I don’t intend to go into socio-psychological analysis in this post but I wonder if something as simple as trusting your employees to do their job properly would actually increase job satisfaction?
For most people, enjoying their job would simply mean doing the same type of work but in a different work setting. Many people have spent years studying to develop their expertise in a specific field that they love. Then, one day, they start working and life becomes miserable – not because they hate what they are doing but because of the way the are treated at work. Once again, I don’t want to go into harassment or this type of treatment. The only point I’m raising is that letting professionals determine the best way for them to complete their work would is such a simple of increasing job satisfaction.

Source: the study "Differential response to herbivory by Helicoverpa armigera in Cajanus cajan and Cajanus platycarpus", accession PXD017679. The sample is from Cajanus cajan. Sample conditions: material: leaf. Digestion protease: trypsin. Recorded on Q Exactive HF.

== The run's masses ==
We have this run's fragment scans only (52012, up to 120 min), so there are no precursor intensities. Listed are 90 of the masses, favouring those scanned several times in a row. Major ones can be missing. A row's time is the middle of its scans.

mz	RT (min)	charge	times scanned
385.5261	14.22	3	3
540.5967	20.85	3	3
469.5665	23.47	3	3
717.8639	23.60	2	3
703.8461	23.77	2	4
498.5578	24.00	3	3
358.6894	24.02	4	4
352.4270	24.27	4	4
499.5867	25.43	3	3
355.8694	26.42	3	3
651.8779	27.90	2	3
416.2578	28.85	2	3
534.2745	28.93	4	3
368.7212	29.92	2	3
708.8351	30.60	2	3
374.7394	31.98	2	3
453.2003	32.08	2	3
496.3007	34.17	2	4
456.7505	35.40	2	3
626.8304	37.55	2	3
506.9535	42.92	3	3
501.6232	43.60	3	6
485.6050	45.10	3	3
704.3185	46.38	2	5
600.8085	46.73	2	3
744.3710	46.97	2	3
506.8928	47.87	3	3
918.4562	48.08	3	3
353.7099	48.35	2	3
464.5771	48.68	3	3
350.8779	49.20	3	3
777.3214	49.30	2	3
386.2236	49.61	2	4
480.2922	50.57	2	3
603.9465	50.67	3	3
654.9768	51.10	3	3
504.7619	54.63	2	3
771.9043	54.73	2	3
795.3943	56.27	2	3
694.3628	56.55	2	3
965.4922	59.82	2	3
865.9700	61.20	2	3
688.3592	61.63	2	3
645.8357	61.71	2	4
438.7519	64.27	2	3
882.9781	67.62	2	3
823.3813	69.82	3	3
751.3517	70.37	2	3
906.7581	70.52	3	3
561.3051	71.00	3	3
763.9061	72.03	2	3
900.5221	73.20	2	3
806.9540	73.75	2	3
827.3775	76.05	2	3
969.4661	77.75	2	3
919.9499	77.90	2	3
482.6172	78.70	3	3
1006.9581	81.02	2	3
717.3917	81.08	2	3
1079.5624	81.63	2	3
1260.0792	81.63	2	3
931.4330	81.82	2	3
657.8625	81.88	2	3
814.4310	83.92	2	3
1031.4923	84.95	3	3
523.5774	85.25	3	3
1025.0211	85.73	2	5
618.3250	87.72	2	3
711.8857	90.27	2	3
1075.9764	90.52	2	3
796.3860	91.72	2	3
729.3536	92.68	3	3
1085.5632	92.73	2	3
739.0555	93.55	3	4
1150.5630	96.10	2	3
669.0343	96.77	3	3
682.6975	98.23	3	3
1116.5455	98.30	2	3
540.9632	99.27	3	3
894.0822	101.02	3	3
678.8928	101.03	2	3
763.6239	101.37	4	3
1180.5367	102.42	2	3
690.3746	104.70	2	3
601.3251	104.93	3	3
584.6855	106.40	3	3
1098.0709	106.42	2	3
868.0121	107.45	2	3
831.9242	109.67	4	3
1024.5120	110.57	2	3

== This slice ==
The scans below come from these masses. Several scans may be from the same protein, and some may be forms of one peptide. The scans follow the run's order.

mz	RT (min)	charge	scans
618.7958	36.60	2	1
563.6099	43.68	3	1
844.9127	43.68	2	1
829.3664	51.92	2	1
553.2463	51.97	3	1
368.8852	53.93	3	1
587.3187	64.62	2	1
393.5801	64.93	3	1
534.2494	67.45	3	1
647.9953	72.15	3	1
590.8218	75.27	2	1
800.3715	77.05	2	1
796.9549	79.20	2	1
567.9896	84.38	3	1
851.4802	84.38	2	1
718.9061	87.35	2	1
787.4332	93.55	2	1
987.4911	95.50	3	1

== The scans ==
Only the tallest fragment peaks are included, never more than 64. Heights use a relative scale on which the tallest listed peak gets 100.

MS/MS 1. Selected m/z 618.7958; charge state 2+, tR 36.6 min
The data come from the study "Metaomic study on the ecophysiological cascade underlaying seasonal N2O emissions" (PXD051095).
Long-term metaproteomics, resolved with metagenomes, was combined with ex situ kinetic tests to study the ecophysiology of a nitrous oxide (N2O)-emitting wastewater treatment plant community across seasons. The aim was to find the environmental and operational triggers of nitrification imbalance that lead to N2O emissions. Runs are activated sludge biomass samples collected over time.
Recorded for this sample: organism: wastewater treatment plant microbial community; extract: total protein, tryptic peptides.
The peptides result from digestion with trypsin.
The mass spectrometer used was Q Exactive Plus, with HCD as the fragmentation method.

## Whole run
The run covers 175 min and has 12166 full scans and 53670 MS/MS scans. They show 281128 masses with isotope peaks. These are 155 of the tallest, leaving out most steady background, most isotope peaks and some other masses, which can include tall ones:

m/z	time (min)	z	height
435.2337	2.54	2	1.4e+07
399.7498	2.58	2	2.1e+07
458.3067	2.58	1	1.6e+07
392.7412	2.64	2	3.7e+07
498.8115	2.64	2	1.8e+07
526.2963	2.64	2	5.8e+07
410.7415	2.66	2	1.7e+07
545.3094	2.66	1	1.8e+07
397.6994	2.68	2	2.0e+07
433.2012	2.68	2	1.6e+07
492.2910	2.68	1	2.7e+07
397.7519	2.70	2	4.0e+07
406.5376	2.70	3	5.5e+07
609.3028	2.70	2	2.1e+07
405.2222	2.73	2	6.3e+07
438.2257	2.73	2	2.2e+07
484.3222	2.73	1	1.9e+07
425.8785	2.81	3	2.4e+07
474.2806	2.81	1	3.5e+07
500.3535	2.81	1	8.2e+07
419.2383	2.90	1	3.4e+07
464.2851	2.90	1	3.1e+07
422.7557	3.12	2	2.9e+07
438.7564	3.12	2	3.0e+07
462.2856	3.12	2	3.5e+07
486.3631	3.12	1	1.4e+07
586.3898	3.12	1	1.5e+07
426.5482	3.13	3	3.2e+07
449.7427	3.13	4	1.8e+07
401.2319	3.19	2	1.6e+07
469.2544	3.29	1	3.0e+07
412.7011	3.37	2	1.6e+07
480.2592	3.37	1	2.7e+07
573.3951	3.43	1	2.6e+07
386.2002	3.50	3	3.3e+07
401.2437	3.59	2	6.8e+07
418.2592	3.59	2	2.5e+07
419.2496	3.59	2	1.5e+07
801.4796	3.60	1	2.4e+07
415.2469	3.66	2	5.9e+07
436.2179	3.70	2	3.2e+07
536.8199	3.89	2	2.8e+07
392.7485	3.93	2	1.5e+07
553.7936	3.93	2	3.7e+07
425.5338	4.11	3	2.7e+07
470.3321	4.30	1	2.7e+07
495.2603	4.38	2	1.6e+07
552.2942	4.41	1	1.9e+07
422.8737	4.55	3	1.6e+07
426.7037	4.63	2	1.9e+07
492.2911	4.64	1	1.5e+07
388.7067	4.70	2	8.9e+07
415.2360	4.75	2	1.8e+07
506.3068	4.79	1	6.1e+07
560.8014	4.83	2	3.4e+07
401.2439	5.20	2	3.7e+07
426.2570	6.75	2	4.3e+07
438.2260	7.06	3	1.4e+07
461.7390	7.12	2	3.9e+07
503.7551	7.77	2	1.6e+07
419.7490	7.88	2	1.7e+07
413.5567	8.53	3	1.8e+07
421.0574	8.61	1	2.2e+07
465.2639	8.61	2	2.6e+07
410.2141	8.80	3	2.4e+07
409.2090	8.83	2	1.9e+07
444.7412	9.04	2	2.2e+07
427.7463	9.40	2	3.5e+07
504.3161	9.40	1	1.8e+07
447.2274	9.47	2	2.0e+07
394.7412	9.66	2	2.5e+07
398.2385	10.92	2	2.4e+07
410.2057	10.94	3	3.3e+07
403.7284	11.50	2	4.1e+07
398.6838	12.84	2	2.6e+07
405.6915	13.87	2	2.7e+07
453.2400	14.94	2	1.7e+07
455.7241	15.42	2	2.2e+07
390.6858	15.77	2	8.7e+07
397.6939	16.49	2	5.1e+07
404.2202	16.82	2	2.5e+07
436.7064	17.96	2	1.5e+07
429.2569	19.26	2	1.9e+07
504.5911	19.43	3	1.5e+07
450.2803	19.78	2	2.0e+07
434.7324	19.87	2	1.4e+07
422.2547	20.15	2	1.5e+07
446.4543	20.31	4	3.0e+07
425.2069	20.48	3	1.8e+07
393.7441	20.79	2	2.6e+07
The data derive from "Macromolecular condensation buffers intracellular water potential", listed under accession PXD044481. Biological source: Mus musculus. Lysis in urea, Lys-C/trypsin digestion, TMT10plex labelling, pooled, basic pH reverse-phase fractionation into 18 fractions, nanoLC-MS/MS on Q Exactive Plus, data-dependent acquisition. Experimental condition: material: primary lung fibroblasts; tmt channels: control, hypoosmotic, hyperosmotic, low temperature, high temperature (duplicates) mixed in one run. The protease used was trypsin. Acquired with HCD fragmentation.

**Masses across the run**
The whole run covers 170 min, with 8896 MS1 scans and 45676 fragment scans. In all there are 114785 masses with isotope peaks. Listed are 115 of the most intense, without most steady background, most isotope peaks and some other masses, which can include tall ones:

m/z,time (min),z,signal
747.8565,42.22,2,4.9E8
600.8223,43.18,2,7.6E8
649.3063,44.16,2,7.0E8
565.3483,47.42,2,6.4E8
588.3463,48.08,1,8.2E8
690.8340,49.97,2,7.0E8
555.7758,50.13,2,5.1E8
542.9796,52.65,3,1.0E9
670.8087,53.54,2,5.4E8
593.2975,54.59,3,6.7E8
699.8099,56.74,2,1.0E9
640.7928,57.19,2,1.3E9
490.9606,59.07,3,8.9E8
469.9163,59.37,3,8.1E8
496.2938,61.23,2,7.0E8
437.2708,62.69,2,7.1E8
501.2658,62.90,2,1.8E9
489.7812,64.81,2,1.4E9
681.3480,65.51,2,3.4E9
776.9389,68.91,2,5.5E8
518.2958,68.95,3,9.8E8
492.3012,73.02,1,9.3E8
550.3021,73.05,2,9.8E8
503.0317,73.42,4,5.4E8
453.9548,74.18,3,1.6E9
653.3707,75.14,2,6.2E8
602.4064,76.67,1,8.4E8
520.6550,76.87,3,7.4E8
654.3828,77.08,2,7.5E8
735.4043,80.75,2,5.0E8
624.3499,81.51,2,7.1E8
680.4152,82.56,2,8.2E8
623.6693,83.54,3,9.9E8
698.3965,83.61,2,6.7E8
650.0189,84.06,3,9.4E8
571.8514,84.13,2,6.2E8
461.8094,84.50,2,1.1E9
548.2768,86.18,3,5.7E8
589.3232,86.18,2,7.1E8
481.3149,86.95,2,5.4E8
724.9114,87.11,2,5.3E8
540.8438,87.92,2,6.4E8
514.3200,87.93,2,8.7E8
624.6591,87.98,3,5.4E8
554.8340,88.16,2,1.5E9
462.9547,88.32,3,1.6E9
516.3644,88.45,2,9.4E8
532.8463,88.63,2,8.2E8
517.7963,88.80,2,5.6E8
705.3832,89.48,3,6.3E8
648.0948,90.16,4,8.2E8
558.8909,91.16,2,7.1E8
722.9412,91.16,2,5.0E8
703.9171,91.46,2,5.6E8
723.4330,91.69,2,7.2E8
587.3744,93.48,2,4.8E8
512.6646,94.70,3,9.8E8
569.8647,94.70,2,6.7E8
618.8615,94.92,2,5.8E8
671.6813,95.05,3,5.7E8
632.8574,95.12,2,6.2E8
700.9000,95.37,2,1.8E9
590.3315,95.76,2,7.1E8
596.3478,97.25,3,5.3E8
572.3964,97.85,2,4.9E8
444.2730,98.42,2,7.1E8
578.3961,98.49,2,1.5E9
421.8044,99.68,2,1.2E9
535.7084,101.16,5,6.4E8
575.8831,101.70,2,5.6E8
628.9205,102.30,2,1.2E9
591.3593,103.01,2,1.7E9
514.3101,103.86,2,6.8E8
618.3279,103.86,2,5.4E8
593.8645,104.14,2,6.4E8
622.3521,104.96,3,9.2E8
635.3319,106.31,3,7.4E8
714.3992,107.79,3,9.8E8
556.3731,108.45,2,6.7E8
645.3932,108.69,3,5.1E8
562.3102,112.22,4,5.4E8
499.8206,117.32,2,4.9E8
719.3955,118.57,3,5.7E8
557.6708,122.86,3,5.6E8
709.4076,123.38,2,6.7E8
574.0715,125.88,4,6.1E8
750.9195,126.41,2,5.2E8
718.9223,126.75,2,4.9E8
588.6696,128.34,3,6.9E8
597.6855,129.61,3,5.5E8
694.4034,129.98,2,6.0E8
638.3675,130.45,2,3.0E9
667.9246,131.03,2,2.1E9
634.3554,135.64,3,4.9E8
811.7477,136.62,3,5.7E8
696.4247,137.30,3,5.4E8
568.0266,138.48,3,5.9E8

“Yes, but I’m the boss” – you reply.
So what? The fact that you were hired to lead or manage people in achieving a team or departmental objective doesn’t make you the most qualified individual to resolve day-to-day issues.
“Yes, but I’ve done this job before” – you insist.
Once again, so what? The individuals performing the job now bring different skill sets and expertise to the equation and as such are qualified to address their work as they see fit. You may provide guidance or answer your employee’s questions when they come ask for help but not tell them how to do their job.
Put together a community of expertise so people doing similar work can support each other. Provide tools if they need, support your employees in finding the right answers to their problems but don’t tell them how to do it.
There is a small Japanese car-manufacturer that understood that concept a while ago. They are now the largest car manufacturer in the world. Don’t you wonder how they achieved their success?